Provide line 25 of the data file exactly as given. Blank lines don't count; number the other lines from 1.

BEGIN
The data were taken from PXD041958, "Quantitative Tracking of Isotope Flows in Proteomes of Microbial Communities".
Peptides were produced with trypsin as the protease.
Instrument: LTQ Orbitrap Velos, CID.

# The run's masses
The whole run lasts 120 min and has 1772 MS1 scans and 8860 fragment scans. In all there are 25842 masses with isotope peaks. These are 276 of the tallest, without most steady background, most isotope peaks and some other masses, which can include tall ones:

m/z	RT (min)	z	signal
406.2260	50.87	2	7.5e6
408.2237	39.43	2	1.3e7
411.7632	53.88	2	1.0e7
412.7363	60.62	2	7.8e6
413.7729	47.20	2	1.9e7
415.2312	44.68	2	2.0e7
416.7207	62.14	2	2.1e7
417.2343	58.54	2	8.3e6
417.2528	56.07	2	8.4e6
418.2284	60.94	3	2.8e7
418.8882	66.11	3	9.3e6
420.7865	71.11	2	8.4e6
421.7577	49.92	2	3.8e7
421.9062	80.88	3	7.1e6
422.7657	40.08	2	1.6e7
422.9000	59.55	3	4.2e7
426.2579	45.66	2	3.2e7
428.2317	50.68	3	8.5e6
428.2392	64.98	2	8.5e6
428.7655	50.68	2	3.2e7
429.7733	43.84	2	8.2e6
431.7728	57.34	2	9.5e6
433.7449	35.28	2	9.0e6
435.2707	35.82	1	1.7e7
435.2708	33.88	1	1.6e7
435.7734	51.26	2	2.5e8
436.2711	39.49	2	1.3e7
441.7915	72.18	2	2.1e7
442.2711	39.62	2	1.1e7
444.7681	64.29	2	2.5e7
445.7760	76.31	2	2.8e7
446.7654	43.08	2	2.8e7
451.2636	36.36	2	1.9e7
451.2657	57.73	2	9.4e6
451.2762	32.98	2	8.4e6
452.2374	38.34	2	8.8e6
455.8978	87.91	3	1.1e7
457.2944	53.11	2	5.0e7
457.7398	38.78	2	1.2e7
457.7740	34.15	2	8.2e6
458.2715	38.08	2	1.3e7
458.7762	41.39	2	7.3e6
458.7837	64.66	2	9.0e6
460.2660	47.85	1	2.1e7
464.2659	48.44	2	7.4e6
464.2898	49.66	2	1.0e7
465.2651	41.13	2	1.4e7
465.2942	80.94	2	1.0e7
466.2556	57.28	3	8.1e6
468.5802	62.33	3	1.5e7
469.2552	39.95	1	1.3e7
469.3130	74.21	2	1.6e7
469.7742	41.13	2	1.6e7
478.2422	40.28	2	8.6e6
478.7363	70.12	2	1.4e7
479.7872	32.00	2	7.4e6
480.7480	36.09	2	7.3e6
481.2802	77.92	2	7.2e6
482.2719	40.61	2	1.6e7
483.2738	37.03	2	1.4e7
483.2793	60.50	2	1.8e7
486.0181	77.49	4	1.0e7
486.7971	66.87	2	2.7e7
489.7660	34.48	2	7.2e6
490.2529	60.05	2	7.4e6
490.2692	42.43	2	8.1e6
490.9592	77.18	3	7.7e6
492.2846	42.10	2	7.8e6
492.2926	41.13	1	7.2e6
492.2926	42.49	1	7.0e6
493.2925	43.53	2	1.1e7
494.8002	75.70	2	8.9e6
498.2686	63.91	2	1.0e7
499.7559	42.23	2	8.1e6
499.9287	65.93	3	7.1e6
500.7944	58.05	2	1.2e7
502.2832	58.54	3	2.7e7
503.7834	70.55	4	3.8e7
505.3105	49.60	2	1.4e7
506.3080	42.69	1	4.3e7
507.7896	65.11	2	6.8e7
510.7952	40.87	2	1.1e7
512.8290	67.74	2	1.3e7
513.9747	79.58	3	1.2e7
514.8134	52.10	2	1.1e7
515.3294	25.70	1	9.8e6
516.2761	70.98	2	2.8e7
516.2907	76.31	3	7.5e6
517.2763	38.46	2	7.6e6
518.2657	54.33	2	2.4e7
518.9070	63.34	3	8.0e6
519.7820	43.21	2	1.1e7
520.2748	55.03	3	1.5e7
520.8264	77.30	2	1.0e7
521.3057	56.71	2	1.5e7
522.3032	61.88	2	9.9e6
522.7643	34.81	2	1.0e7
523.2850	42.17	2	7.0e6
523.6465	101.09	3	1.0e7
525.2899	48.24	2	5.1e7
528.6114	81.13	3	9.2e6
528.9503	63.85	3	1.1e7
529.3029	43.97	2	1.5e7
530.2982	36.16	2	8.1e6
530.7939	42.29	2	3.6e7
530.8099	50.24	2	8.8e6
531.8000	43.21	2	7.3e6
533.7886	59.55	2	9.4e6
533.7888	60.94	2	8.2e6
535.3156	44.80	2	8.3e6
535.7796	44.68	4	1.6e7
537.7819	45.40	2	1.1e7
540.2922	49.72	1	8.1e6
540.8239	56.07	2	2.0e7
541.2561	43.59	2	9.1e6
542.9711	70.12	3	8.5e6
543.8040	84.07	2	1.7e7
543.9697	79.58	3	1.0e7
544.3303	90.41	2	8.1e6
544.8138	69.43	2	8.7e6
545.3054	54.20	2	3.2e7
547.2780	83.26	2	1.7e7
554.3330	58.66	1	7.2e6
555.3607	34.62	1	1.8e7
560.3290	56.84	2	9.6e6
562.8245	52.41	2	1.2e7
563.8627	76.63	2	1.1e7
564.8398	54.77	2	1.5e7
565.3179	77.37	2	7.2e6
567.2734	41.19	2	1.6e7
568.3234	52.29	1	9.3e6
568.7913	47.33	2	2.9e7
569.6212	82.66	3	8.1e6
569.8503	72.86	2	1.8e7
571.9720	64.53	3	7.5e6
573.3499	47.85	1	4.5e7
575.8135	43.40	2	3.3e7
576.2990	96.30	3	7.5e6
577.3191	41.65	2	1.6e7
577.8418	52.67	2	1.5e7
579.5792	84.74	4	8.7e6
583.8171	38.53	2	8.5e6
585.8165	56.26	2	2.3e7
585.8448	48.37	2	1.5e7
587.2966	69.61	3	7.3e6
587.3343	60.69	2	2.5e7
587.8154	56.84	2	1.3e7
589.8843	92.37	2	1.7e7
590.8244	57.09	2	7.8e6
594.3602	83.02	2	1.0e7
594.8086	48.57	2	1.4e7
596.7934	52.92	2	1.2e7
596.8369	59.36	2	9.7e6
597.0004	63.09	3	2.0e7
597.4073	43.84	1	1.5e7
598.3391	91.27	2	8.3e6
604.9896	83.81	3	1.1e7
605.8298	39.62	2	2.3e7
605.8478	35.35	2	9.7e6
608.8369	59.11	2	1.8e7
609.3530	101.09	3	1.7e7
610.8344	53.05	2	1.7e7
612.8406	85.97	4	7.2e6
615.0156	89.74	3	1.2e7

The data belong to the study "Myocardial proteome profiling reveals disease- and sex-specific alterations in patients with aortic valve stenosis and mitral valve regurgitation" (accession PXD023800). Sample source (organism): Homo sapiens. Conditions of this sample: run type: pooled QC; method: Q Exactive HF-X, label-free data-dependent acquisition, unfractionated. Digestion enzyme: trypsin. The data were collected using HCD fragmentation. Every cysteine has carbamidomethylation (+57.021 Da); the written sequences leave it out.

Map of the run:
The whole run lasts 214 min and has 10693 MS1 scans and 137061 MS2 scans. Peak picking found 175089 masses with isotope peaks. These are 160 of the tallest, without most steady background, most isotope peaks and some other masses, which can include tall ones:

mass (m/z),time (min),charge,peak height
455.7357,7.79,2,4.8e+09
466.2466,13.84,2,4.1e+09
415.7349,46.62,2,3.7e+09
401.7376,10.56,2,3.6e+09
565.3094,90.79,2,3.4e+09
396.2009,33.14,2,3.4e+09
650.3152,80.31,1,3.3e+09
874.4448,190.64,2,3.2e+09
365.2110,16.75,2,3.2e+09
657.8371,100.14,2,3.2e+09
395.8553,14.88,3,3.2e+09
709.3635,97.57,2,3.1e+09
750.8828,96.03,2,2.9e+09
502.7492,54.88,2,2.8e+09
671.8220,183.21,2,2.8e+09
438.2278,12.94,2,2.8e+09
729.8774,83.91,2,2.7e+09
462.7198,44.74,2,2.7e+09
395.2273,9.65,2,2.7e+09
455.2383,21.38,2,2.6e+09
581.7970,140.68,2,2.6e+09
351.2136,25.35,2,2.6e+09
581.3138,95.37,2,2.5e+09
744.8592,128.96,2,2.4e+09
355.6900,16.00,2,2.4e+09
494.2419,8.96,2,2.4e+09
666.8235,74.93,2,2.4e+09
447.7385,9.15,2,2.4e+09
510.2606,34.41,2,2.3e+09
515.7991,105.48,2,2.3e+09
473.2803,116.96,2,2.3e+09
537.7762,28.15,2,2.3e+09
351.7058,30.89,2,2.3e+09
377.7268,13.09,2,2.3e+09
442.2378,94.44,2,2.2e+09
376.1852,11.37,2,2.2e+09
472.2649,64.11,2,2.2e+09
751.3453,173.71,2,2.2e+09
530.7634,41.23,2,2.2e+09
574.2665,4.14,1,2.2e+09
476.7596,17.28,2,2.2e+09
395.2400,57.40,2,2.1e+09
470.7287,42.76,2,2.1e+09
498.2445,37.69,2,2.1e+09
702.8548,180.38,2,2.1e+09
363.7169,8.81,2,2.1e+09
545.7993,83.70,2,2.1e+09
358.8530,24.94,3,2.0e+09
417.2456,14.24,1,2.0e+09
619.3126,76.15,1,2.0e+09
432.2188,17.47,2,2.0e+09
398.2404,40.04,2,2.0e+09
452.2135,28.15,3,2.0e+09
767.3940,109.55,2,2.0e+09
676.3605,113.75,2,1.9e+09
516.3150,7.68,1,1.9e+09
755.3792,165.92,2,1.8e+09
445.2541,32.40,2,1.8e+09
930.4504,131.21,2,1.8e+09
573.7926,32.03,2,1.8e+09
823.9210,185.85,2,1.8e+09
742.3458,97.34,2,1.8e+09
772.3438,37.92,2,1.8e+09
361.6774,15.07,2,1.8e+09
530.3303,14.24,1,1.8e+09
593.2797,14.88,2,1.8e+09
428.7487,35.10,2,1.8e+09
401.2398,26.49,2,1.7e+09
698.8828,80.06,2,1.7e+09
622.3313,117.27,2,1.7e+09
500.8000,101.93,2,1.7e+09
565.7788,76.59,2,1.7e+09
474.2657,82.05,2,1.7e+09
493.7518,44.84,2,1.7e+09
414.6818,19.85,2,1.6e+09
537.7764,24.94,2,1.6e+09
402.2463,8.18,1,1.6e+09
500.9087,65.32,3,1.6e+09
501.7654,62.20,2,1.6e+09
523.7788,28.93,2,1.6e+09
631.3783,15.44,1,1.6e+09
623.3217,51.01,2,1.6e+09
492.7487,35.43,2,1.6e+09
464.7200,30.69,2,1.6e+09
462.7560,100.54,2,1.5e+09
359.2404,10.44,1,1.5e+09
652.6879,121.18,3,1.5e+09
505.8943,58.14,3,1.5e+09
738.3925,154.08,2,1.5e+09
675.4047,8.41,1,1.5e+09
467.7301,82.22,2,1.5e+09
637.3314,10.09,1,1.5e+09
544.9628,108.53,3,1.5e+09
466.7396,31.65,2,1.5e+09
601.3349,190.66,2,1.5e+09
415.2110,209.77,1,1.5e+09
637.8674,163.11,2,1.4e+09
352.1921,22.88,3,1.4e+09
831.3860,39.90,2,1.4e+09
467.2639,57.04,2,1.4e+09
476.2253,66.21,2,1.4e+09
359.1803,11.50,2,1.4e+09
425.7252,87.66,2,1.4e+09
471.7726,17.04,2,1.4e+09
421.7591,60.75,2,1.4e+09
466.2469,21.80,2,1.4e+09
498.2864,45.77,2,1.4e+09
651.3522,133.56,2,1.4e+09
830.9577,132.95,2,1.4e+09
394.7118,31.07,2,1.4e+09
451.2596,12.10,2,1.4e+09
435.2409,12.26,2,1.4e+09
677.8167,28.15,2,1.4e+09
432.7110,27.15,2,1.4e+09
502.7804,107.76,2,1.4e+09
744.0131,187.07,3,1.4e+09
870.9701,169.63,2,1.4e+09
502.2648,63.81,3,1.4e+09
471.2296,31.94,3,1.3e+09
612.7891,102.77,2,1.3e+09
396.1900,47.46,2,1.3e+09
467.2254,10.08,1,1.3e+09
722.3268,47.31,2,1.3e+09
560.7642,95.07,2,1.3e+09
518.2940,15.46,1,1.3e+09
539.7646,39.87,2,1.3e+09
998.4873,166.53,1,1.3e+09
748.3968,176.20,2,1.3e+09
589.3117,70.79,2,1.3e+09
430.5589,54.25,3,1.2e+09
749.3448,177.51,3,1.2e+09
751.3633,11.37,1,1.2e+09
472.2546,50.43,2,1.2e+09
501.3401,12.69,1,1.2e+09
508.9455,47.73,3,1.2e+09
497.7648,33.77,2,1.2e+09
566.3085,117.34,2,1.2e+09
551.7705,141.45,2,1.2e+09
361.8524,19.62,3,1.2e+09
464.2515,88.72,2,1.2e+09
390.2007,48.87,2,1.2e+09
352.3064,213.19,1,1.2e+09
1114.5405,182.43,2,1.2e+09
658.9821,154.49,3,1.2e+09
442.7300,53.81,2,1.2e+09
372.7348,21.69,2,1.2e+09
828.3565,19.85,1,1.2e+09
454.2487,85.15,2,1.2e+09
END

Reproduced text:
428.2392	64.98	2	8.5e6